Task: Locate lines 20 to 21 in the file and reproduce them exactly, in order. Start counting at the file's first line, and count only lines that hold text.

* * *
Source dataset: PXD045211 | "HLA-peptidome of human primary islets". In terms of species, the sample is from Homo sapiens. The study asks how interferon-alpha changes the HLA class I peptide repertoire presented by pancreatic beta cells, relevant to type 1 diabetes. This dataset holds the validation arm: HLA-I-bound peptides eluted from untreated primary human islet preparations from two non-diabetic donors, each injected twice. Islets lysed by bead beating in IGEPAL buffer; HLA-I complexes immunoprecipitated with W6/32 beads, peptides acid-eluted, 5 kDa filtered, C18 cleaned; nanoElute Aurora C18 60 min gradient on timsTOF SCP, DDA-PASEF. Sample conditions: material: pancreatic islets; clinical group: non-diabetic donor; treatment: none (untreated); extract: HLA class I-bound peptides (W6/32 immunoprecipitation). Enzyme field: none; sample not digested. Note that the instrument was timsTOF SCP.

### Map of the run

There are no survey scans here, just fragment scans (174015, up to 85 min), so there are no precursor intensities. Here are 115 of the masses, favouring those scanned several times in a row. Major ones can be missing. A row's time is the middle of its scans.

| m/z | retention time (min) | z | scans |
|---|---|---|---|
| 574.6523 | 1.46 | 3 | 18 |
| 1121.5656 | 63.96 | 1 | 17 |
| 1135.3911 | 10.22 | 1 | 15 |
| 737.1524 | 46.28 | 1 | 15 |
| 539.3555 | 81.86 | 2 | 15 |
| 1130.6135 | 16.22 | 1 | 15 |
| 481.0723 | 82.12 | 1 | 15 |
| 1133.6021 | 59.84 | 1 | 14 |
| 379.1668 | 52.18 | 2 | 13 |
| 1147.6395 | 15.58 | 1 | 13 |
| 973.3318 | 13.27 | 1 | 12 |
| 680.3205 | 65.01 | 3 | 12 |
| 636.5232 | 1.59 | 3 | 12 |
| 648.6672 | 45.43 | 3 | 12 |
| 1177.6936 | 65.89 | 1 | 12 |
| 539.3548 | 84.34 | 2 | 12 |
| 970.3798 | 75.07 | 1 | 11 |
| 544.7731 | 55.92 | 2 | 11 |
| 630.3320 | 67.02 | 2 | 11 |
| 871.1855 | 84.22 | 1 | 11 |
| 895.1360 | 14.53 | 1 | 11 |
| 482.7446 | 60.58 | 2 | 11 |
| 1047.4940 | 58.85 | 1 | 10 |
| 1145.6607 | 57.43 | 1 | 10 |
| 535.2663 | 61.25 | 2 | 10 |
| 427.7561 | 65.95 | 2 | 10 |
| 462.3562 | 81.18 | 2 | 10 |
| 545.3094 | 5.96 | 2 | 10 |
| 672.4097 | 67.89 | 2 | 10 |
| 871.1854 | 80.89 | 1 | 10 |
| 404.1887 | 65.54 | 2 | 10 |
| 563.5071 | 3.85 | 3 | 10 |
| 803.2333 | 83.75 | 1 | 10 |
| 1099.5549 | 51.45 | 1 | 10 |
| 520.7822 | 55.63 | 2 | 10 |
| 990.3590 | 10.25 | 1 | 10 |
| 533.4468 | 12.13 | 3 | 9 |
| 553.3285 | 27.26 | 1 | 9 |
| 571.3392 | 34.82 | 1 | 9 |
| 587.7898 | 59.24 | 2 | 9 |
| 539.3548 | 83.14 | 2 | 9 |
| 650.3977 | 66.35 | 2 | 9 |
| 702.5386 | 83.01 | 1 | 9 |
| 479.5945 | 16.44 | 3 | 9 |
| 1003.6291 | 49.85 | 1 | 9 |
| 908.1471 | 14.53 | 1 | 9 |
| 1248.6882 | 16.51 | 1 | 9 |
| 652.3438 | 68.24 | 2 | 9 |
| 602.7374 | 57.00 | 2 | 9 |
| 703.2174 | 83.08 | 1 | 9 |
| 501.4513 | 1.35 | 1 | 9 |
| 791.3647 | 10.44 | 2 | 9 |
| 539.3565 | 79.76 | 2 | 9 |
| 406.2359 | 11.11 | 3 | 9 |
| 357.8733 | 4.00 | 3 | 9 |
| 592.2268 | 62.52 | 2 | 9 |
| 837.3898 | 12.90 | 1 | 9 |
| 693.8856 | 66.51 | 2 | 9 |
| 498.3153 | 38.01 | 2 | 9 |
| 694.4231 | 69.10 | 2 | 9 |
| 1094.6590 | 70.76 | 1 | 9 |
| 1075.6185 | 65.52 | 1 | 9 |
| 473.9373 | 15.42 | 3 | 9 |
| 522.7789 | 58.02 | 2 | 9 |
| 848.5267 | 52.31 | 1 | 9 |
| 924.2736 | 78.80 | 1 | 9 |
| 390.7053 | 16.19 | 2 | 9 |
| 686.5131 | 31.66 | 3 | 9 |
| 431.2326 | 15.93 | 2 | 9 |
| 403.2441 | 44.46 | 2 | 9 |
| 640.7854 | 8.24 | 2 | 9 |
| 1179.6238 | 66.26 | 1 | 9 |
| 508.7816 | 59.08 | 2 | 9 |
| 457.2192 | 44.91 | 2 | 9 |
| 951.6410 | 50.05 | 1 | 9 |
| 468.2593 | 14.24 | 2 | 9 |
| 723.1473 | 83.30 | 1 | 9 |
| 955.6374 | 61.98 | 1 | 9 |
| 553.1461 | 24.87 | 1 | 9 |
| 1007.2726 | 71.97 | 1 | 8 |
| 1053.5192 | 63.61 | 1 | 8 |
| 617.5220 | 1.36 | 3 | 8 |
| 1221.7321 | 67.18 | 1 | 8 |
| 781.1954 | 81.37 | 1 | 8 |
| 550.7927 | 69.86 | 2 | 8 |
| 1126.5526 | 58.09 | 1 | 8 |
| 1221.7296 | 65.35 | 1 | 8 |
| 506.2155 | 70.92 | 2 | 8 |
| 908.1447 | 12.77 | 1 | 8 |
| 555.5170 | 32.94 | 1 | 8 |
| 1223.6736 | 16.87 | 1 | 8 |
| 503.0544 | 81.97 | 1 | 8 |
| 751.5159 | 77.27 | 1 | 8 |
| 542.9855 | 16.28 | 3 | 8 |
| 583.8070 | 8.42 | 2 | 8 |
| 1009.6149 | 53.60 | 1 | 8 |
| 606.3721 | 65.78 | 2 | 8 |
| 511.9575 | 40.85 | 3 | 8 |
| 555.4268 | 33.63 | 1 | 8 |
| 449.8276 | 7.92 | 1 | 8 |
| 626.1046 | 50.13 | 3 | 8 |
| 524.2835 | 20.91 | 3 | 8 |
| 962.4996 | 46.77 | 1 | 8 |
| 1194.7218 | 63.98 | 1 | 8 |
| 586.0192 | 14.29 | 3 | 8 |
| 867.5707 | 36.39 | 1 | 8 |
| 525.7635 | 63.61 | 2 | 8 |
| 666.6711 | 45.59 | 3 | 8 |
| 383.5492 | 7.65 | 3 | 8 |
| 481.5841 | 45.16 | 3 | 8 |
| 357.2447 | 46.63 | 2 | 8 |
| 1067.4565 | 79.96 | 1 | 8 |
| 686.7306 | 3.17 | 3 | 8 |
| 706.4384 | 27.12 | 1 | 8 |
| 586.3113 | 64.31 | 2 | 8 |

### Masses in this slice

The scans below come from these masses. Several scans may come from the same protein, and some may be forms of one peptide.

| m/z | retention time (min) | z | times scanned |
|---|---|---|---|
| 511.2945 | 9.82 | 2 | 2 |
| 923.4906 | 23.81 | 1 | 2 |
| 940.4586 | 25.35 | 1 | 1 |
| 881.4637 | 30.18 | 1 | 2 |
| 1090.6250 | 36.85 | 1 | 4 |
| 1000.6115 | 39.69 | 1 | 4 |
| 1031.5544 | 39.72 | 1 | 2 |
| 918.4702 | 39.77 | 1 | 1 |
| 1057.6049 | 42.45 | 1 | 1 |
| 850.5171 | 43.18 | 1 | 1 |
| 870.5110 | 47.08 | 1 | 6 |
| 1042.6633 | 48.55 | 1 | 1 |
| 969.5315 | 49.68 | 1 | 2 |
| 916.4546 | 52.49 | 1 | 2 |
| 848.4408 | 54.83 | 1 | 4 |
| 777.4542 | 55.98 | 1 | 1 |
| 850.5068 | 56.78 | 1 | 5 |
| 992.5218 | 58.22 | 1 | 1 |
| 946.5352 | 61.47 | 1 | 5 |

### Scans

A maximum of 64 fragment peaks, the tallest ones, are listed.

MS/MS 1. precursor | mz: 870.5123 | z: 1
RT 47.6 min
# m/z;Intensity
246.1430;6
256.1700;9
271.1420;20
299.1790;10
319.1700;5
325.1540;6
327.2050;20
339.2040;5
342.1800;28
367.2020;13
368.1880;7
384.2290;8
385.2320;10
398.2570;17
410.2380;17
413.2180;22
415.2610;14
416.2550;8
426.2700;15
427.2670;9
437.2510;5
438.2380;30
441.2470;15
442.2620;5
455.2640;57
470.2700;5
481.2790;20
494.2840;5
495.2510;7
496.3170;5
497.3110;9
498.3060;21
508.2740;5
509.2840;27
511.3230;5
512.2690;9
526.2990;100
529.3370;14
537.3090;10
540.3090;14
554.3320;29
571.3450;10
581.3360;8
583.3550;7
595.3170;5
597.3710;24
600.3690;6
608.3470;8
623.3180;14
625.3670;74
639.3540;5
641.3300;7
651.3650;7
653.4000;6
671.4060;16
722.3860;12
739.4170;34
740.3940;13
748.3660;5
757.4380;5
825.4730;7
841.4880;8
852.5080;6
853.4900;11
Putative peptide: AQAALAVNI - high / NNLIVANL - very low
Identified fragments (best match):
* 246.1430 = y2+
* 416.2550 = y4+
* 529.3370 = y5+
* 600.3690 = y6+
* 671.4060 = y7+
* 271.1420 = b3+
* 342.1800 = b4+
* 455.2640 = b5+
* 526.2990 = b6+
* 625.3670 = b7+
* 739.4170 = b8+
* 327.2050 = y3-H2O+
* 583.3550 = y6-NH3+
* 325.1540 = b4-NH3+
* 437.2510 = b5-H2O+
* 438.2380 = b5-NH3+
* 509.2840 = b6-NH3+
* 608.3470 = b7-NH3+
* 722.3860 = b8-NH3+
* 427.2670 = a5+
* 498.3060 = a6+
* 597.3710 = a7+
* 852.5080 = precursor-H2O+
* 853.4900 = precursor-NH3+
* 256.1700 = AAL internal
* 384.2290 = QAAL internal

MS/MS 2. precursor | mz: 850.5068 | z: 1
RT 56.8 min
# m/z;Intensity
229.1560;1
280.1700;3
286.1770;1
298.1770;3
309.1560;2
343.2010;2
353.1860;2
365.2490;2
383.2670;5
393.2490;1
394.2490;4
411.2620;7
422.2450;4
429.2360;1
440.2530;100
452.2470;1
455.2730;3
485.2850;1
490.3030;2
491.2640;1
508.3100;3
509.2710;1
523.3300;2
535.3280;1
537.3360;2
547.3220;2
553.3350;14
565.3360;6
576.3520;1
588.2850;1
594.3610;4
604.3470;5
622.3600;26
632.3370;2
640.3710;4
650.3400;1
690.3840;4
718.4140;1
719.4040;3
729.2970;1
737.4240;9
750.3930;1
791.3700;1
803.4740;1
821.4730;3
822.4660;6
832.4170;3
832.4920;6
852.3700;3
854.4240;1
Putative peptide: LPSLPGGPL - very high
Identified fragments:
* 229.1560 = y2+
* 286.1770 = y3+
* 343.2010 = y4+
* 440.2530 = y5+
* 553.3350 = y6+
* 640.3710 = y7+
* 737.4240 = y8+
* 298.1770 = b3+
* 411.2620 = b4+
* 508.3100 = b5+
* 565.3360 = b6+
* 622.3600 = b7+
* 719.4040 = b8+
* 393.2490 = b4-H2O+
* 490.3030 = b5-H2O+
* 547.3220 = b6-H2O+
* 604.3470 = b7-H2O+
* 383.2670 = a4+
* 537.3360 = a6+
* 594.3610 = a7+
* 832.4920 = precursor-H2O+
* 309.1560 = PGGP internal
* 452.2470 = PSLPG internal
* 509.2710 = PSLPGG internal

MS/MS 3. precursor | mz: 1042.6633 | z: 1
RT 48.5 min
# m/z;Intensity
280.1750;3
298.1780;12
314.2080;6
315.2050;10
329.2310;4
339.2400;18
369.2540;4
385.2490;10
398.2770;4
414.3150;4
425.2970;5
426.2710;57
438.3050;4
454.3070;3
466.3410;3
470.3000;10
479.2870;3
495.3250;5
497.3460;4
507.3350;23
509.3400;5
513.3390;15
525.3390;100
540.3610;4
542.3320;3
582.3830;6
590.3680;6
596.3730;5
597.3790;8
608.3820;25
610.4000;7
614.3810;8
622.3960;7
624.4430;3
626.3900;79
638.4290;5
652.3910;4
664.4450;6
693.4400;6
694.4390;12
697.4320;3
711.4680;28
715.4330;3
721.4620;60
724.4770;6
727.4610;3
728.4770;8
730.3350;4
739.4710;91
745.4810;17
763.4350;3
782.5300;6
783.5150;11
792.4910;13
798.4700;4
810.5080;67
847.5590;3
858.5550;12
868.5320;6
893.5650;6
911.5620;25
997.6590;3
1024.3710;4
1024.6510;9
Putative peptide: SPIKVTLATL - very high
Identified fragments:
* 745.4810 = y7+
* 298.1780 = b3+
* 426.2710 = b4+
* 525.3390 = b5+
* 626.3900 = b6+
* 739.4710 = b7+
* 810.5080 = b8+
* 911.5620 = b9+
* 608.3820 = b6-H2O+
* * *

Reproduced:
| 1177.6936 | 65.89 | 1 | 12 |
| 539.3548 | 84.34 | 2 | 12 |